You grew up in a world where you had to conform to a strong external "identity"....In mine there was no identity---because of my background I didn't fit into any "thing", didn't fit any stereotypes....while there is freedom in that---and I wouldn't give that up---it also means that you need to find your "self"---because there is no "identity" you can fall back on. The thing is, "self' is not a static thing---its not as if once you find this thing called "self" you are done!!! Its not even one thing---"self" is multi-faceted.......


    5. You didn't grow up in a majority Muslim nation?

      Yes, I need to find out who I am, really.

  3. This is truly fascinating. I have often wondered this myself as I have contact with people who are theists, who deal differently with me than they would other theists. This must be them putting on their fake mask so that their theistic friends don’t see them for what they are. Funnily enough I don’t take offence at this, but it does make me doubt whether I want to keep contact with someone who is clearly dishonest.

    I suppose I keep them as friends as I have sympathy for them.

    1. Well, like I explained, the mask is necessary, due to the unrealistically high standards they have to live with. Some are really good people, some are just awful, there's rarely any middle ground.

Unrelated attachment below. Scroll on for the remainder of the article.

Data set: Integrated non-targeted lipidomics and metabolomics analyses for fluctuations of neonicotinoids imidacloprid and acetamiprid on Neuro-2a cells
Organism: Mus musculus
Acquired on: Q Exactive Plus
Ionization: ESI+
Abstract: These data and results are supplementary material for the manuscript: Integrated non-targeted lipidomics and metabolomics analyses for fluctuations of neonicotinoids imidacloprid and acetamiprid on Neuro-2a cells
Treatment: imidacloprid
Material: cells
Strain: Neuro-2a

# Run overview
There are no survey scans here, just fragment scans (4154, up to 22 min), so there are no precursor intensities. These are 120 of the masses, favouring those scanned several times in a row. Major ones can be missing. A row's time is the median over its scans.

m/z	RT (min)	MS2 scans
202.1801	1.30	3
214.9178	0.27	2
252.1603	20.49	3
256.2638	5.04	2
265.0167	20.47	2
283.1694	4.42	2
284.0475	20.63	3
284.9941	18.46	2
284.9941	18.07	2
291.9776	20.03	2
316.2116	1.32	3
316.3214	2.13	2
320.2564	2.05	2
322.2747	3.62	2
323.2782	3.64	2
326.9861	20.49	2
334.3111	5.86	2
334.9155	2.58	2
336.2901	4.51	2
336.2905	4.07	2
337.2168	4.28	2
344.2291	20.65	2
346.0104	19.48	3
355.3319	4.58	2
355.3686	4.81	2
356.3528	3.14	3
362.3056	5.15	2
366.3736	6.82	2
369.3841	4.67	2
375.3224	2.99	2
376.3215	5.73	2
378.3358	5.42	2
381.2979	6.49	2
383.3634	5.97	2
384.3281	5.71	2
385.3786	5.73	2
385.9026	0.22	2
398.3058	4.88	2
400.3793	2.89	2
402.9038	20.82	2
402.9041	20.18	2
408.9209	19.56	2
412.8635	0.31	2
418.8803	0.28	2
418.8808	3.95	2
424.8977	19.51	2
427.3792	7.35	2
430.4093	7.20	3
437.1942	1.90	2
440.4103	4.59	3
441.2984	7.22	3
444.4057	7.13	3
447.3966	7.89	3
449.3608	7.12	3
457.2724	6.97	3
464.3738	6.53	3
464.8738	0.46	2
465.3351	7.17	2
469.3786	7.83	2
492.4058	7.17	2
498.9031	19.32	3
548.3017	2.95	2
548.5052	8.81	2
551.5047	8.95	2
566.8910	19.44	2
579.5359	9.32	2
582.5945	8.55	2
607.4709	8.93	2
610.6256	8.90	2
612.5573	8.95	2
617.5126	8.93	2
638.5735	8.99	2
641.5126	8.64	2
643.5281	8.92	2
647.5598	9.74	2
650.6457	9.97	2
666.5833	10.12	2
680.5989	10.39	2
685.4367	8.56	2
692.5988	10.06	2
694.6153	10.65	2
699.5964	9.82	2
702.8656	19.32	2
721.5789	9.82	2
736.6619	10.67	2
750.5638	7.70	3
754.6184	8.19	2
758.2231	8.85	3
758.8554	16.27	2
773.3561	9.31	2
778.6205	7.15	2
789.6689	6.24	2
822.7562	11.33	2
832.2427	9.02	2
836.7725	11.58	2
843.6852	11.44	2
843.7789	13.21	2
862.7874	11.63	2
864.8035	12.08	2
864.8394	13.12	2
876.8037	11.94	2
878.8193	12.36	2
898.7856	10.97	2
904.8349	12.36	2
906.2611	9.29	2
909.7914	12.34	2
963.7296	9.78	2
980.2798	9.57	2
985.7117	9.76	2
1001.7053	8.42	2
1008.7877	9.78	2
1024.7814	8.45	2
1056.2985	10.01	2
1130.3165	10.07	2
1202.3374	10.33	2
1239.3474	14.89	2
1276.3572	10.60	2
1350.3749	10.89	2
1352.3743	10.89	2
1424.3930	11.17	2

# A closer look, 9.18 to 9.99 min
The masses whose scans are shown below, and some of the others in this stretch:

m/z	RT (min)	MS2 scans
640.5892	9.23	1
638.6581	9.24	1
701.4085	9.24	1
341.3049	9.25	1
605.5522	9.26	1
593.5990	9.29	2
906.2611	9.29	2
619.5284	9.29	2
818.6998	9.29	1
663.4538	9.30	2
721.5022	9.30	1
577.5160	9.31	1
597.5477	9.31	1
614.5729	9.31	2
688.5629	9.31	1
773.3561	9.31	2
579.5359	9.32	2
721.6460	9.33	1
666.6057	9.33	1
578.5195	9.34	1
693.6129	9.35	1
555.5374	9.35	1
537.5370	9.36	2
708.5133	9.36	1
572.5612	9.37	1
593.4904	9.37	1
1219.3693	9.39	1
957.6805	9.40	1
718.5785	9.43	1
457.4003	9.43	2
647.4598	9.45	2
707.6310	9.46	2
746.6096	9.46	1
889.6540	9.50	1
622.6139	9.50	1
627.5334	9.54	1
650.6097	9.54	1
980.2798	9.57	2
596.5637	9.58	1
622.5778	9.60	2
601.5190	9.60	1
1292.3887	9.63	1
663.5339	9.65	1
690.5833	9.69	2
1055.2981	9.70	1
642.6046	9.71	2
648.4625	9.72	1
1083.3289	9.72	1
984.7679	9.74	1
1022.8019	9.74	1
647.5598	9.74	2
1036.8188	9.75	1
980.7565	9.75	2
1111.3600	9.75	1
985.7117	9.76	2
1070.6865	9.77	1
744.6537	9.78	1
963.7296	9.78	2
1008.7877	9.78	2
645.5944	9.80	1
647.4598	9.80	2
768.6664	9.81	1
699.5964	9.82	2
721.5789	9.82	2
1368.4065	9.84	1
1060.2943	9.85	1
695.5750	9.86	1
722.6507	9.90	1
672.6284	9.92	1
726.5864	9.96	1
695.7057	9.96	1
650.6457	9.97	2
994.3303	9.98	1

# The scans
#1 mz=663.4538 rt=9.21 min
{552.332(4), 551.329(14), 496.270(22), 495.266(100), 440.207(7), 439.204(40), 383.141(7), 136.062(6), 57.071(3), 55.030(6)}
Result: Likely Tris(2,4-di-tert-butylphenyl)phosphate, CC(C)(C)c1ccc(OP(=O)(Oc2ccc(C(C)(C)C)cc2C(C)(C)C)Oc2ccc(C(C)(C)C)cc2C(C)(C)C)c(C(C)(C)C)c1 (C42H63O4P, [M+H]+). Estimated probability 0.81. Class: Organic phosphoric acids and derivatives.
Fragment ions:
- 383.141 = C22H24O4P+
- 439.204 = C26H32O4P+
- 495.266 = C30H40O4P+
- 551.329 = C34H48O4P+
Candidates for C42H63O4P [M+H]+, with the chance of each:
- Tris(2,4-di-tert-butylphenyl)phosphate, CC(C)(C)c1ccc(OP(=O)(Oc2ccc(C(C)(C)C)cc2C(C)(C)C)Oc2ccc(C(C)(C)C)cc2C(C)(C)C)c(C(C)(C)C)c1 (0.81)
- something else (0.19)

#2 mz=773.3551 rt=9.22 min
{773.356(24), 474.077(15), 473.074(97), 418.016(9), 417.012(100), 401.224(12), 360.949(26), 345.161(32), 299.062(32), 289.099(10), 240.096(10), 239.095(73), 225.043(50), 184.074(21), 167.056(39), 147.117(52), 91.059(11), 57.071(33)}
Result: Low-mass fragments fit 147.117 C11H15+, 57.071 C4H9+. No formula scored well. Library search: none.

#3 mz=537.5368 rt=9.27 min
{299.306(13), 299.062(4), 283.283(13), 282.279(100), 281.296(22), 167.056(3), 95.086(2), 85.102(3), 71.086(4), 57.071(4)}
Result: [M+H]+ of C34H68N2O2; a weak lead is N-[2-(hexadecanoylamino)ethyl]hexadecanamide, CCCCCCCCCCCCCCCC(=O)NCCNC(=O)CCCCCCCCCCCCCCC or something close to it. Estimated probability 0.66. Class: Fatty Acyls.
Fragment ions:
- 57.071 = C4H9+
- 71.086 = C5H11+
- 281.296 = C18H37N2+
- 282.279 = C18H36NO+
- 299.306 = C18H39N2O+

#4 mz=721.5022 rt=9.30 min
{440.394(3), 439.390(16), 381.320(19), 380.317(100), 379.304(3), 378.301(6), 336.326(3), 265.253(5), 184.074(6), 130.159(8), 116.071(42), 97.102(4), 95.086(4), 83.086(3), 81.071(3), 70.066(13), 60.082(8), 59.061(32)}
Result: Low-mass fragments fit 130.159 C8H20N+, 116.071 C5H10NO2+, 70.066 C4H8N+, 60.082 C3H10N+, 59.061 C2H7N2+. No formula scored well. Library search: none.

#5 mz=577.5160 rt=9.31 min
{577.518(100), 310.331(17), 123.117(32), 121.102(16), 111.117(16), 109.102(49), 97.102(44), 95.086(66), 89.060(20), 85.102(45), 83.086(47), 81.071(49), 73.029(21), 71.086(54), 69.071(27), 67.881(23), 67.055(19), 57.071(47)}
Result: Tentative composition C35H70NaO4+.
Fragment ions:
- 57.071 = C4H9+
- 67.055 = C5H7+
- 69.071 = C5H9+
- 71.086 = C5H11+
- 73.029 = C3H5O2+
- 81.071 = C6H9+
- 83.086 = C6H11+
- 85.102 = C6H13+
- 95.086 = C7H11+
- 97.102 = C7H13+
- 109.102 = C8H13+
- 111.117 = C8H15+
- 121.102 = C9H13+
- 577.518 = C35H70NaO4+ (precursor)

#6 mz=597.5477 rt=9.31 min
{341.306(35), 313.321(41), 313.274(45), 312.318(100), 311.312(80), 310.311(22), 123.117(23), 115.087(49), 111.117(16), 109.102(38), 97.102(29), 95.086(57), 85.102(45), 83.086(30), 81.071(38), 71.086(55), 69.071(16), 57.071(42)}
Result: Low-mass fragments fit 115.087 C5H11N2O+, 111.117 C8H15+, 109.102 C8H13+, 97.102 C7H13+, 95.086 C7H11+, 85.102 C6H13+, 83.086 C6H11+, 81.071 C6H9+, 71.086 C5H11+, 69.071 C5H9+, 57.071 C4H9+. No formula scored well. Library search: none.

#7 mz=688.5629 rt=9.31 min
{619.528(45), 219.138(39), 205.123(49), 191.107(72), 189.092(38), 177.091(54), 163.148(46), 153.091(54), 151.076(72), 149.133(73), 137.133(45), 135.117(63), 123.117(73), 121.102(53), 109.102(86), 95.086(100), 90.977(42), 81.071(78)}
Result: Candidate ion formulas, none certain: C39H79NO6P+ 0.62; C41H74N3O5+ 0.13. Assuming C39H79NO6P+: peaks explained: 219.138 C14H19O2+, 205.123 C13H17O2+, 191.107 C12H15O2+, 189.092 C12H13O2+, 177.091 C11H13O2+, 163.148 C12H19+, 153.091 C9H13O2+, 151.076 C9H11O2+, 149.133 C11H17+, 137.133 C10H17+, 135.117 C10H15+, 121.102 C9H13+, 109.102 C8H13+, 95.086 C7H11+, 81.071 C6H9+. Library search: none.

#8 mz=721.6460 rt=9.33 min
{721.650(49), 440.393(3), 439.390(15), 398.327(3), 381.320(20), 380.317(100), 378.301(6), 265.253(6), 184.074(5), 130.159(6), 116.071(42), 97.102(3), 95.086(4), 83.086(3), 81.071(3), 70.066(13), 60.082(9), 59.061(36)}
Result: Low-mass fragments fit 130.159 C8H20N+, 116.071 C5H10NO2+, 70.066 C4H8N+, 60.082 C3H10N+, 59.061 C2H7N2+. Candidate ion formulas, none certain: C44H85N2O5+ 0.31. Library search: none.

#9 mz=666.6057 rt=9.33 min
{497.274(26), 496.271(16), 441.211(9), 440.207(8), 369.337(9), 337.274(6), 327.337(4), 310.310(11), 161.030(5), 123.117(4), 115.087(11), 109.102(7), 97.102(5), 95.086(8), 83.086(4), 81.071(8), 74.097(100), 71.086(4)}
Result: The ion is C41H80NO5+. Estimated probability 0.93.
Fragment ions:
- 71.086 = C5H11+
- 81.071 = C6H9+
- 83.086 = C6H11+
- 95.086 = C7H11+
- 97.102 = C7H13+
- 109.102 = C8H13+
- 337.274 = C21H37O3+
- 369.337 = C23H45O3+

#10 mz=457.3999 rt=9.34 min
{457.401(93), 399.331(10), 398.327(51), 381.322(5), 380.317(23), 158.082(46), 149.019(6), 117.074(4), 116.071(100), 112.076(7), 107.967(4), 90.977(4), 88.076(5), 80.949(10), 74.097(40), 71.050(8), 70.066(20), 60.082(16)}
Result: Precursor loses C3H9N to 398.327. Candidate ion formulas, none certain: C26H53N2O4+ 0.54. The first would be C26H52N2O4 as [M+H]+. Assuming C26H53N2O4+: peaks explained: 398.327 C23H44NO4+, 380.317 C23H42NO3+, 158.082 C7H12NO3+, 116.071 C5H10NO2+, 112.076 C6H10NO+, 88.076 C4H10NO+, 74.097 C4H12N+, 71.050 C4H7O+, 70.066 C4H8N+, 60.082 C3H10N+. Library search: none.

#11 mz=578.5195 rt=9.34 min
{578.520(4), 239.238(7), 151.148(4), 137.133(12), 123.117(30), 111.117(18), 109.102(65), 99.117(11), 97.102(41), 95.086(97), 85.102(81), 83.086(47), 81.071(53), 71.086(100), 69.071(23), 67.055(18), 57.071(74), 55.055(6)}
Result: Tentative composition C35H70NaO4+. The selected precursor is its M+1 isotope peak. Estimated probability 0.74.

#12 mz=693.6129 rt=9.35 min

4. Wow, I can't believe how much I identify with this post. I also feel like I am better at reading people than your average person, and it is totally due to necessity of it while growing up. I spent my childhood very meticulously crafting how my actions look to anyone else, and I can spot someone else doing this pretty easily.

    I can also remember the absolute freedom of letting it all go when I completely left Christianity. It coincided with going to college, I was around new people so I had no background to maintain. Nobody knew who I had been, I could be anything I wanted, so I just let go and was myself. Holy shit that was awesome. The funny thing was, I hadn't realized how much work it was to maintain the pretense until I let it go. To be able to just relax around people and just be myself without always being on guard for an errant comment or whatever, absolute freedom!

    1. It is liberating to let go of those expectations, and also to no longer have to defend in indefensible aspects of fundamentalist doctrine.

    2. Ain't psychological freedom a great thing? It's exhilarating to live life on your own terms after escaping from religion.

    3. Yes, you finally get to be yourself.

    4. yup, and the thing that I still find amazing all these years later is that I had no idea how much work it had been until I didn't have to do it anymore. It's amazing what can become normal.

    5. Yes, anything can become normal. :)